By Donato Cabrera│
December 22, 2020


Twenty years ago, John Adams’ nativity oratorio, El Niñopremiered at the Théâtre du Châtelet in Paris with soloists Dawn Upshaw, Lorraine Hunt Lieberson and Willard White, a vocal ensemble from the Theatre of Voices — countertenors Daniel Bubeck, Brian Cummings and Steven Rickards), the London Voices, La Maîtrise de Paris, and the Deutsches Symphonie-Orchester Berlin, all conducted by Kent Nagano. Peter Sellars’ incredible libretto includes text from the King James Bible, the Wakefield Mystery Plays, Martin Luther’s Christmas Sermon, the Gospel of Luke, and several gnostic gospels from the Apocrypha, as well as poems by Rosario Castellanos, Sor Juana Inés de la Cruz, Gabriela Mistral, Vicente Huidobro, Rubén Darío, librettist Peter Sellars, and Adams himself. He also quotes Gabriela Mistral’s “The Christmas Star” and incorporates a choral setting of “O quam preciosa” by Hildegard von Bingen.

El Niño follows the typical storyline of Jesus’ birth, however Part I focuses on Mary’s perspective while in the stable in Bethlehem, and while Handel’s Messiah is certainly a model for Part I, using women’s voices was of paramount importance to Adams and Sellars

The idea of incorporating Hispanic texts into the libretto came from Peter Sellars, who I’d asked to help me construct a libretto. We both call California home, and the intensity and genuineness of Latin American art and culture is one of the great gifts one receives by living here. Of the five Hispanic poets whose texts I’ve set, three are women. This opened up possibilities of adding another dimension to the story-telling. So much of the ‘official’ Nativity narrative has traditionally been told by the Church, and presumably by men. But seldom in the orthodox stories is there any more than a passing awareness of the misery and pain of labour, of the uncertainty and doubt of pregnancy, or of that mixture of supreme happiness and inexplicable emptiness that follows the moment of birth. All of those extreme emotional dramas surrounding the birth of a child are touched upon by these Hispanic women.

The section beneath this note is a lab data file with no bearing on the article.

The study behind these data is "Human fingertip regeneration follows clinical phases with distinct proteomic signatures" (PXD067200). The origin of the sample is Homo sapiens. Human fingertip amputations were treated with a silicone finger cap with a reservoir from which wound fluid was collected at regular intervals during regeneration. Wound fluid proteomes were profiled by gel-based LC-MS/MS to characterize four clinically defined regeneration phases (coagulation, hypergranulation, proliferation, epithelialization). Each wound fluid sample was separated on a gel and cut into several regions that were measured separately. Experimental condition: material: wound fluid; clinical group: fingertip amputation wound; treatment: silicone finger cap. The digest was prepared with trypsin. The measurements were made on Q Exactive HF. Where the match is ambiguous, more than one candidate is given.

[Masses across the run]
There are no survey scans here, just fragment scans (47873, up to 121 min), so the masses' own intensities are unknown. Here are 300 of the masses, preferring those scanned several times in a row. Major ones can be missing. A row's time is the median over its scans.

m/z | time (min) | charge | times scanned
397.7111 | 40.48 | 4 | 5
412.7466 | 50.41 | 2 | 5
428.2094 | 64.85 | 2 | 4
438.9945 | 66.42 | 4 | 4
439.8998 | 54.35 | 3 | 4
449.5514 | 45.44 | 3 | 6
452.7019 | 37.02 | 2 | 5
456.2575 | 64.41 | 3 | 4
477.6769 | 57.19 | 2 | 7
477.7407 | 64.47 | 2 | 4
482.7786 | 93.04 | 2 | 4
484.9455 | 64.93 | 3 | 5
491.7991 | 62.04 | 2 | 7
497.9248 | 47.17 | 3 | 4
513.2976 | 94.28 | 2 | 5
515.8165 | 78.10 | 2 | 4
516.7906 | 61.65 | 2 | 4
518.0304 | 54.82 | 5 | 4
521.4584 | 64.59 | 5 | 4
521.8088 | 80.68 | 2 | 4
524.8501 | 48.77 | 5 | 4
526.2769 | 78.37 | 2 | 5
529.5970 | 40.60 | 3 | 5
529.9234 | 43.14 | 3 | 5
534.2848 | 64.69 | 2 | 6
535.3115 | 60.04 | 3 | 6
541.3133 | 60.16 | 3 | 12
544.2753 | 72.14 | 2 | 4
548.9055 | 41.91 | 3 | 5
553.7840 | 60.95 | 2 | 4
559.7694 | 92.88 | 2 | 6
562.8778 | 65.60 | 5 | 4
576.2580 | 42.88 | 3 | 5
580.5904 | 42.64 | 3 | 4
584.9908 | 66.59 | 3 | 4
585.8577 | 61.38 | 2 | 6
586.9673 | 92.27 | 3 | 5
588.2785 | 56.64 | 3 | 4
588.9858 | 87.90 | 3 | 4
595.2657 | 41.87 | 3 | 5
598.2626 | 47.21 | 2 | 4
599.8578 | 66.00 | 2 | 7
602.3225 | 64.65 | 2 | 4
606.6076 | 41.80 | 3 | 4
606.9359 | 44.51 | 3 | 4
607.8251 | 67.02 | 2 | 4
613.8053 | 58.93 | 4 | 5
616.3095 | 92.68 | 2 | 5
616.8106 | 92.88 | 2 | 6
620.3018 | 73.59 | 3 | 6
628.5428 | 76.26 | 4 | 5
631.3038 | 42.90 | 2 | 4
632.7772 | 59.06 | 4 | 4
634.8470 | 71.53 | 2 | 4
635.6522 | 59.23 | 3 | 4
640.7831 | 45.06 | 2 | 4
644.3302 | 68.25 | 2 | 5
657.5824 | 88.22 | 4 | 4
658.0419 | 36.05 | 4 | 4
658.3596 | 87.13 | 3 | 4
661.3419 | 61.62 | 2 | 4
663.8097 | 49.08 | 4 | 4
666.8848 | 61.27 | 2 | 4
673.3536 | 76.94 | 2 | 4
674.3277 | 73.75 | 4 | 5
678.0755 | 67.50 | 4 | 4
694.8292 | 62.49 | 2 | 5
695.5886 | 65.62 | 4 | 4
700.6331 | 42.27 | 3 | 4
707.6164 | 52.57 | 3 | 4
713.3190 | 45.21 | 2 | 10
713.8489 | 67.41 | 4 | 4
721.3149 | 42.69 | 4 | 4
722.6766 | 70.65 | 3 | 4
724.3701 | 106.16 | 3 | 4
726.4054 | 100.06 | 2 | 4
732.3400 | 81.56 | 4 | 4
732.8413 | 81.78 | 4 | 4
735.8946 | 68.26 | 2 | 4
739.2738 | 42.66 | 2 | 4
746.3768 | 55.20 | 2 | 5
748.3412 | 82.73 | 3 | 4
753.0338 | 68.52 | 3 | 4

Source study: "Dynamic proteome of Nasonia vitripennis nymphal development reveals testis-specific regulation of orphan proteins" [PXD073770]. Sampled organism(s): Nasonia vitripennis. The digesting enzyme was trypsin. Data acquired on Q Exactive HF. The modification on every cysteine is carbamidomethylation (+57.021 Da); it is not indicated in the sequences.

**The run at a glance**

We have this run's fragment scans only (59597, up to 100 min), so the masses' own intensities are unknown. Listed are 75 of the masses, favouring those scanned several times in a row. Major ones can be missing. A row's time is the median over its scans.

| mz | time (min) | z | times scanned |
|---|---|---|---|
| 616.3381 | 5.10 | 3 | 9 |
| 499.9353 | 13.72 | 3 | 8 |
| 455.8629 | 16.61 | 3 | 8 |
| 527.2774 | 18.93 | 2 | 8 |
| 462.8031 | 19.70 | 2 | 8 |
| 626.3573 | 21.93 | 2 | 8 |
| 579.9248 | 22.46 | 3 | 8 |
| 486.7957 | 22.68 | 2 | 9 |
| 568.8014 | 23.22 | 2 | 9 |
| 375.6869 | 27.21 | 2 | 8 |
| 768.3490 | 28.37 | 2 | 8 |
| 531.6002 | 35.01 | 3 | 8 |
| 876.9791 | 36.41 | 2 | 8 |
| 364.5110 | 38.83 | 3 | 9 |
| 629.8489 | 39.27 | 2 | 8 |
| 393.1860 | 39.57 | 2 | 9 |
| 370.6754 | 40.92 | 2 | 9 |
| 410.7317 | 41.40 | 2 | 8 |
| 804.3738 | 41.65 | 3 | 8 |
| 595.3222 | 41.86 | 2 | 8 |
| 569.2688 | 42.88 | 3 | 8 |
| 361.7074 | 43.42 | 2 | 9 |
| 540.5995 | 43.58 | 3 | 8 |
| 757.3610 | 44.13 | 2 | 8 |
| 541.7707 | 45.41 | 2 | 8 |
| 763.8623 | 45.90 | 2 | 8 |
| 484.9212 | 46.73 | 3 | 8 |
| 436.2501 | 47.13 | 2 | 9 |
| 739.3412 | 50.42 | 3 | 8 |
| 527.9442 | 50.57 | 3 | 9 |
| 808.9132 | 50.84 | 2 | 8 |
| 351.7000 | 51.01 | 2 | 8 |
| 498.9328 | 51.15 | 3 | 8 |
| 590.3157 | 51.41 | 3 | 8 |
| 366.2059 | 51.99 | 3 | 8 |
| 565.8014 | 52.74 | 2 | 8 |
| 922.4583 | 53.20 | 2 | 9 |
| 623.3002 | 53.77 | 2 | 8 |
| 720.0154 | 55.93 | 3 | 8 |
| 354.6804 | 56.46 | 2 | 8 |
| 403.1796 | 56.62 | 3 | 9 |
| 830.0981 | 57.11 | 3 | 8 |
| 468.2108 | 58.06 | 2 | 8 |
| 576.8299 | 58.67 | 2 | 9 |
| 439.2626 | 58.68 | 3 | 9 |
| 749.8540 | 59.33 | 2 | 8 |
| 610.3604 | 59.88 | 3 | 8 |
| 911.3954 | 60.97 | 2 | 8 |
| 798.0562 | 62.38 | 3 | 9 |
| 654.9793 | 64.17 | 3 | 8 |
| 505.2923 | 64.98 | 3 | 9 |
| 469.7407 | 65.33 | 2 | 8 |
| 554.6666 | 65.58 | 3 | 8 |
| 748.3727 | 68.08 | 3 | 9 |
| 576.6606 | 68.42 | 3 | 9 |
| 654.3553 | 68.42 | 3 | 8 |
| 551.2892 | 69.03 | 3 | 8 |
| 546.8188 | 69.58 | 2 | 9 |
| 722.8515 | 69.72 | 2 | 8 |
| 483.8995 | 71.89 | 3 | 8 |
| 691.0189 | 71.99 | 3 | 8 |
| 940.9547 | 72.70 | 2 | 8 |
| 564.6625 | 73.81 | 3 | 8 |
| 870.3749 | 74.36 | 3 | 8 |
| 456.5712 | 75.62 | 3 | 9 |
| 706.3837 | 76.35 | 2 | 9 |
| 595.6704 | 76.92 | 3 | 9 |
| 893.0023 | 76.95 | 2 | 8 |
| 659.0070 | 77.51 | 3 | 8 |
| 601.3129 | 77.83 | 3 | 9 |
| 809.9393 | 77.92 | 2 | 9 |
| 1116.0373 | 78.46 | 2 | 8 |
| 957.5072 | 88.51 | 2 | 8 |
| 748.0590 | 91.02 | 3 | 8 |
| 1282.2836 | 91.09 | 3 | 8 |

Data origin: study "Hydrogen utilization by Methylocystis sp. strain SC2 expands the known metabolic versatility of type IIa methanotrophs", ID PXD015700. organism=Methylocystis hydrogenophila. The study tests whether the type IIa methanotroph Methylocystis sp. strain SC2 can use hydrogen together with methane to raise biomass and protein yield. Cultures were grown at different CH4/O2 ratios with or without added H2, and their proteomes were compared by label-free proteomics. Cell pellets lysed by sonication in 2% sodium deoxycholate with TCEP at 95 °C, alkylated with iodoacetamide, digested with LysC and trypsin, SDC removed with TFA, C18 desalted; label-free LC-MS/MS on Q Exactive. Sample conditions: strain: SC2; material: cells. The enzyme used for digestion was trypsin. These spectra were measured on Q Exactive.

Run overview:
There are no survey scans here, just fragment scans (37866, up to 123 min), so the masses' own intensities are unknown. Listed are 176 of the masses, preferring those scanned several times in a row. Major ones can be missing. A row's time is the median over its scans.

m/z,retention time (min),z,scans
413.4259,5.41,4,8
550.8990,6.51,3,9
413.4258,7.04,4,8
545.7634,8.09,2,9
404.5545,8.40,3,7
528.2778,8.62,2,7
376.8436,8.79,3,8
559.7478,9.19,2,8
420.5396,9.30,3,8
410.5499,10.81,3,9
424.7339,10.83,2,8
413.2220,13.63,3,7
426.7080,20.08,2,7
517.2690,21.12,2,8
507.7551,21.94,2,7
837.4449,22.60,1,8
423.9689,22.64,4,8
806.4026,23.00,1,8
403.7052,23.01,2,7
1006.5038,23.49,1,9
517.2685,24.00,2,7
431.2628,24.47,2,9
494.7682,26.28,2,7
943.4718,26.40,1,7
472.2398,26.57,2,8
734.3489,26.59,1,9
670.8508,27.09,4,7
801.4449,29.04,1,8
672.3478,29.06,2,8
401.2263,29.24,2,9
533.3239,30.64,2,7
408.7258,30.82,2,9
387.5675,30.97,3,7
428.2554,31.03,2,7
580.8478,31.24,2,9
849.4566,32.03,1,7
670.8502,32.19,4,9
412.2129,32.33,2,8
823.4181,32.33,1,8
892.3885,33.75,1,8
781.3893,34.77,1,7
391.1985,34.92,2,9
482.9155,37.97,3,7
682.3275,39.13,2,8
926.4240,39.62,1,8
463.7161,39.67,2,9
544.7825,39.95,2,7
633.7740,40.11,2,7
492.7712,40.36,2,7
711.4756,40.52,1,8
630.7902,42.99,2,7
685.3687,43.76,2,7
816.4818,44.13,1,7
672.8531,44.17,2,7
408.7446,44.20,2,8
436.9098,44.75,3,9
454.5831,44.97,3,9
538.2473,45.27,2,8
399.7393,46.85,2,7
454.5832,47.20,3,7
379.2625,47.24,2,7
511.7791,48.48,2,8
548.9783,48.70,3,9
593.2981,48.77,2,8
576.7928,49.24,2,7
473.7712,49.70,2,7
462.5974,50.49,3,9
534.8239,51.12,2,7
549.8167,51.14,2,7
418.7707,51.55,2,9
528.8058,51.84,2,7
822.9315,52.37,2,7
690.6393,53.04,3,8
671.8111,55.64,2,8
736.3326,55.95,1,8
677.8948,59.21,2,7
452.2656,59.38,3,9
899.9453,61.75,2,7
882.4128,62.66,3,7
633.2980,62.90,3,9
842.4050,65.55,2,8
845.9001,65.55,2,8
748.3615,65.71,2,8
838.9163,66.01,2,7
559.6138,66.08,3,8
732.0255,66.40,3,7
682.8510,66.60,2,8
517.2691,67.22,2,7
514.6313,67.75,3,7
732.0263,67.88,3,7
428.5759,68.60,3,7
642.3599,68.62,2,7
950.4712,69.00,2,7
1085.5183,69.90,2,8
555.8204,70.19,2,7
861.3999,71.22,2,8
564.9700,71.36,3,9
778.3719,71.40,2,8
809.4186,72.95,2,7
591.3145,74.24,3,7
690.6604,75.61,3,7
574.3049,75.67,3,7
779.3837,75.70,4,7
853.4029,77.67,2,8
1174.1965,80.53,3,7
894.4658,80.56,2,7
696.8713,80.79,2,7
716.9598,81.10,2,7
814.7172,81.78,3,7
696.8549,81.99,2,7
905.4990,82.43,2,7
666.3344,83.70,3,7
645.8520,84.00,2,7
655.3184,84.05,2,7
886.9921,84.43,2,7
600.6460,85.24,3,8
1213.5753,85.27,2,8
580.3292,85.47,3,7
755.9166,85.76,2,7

The four poems of the celebrated Mexican novelist and poet, Rosario Castellanos, play a crucial role. Again, Adams elaborates,

“The principal voice of this piece — we could say the heart of the piece — is that of Rosario Castellanos. I am embarrassed to confess that before beginning work on this piece I had never heard the name of Rosario Castellanos. And I suspect that 95% of North Americans likewise do not know her name. But that situation doubtless will change during the coming years as the astonishing gift of these Mexican poets comes to be recognized.”

Rosario Castellanos

El Niño ends quietly, for only children’s choir and guitar, with the last word, “poem,” lovingly ending this two-hour piece.

And the original recording made with this cast is excellent.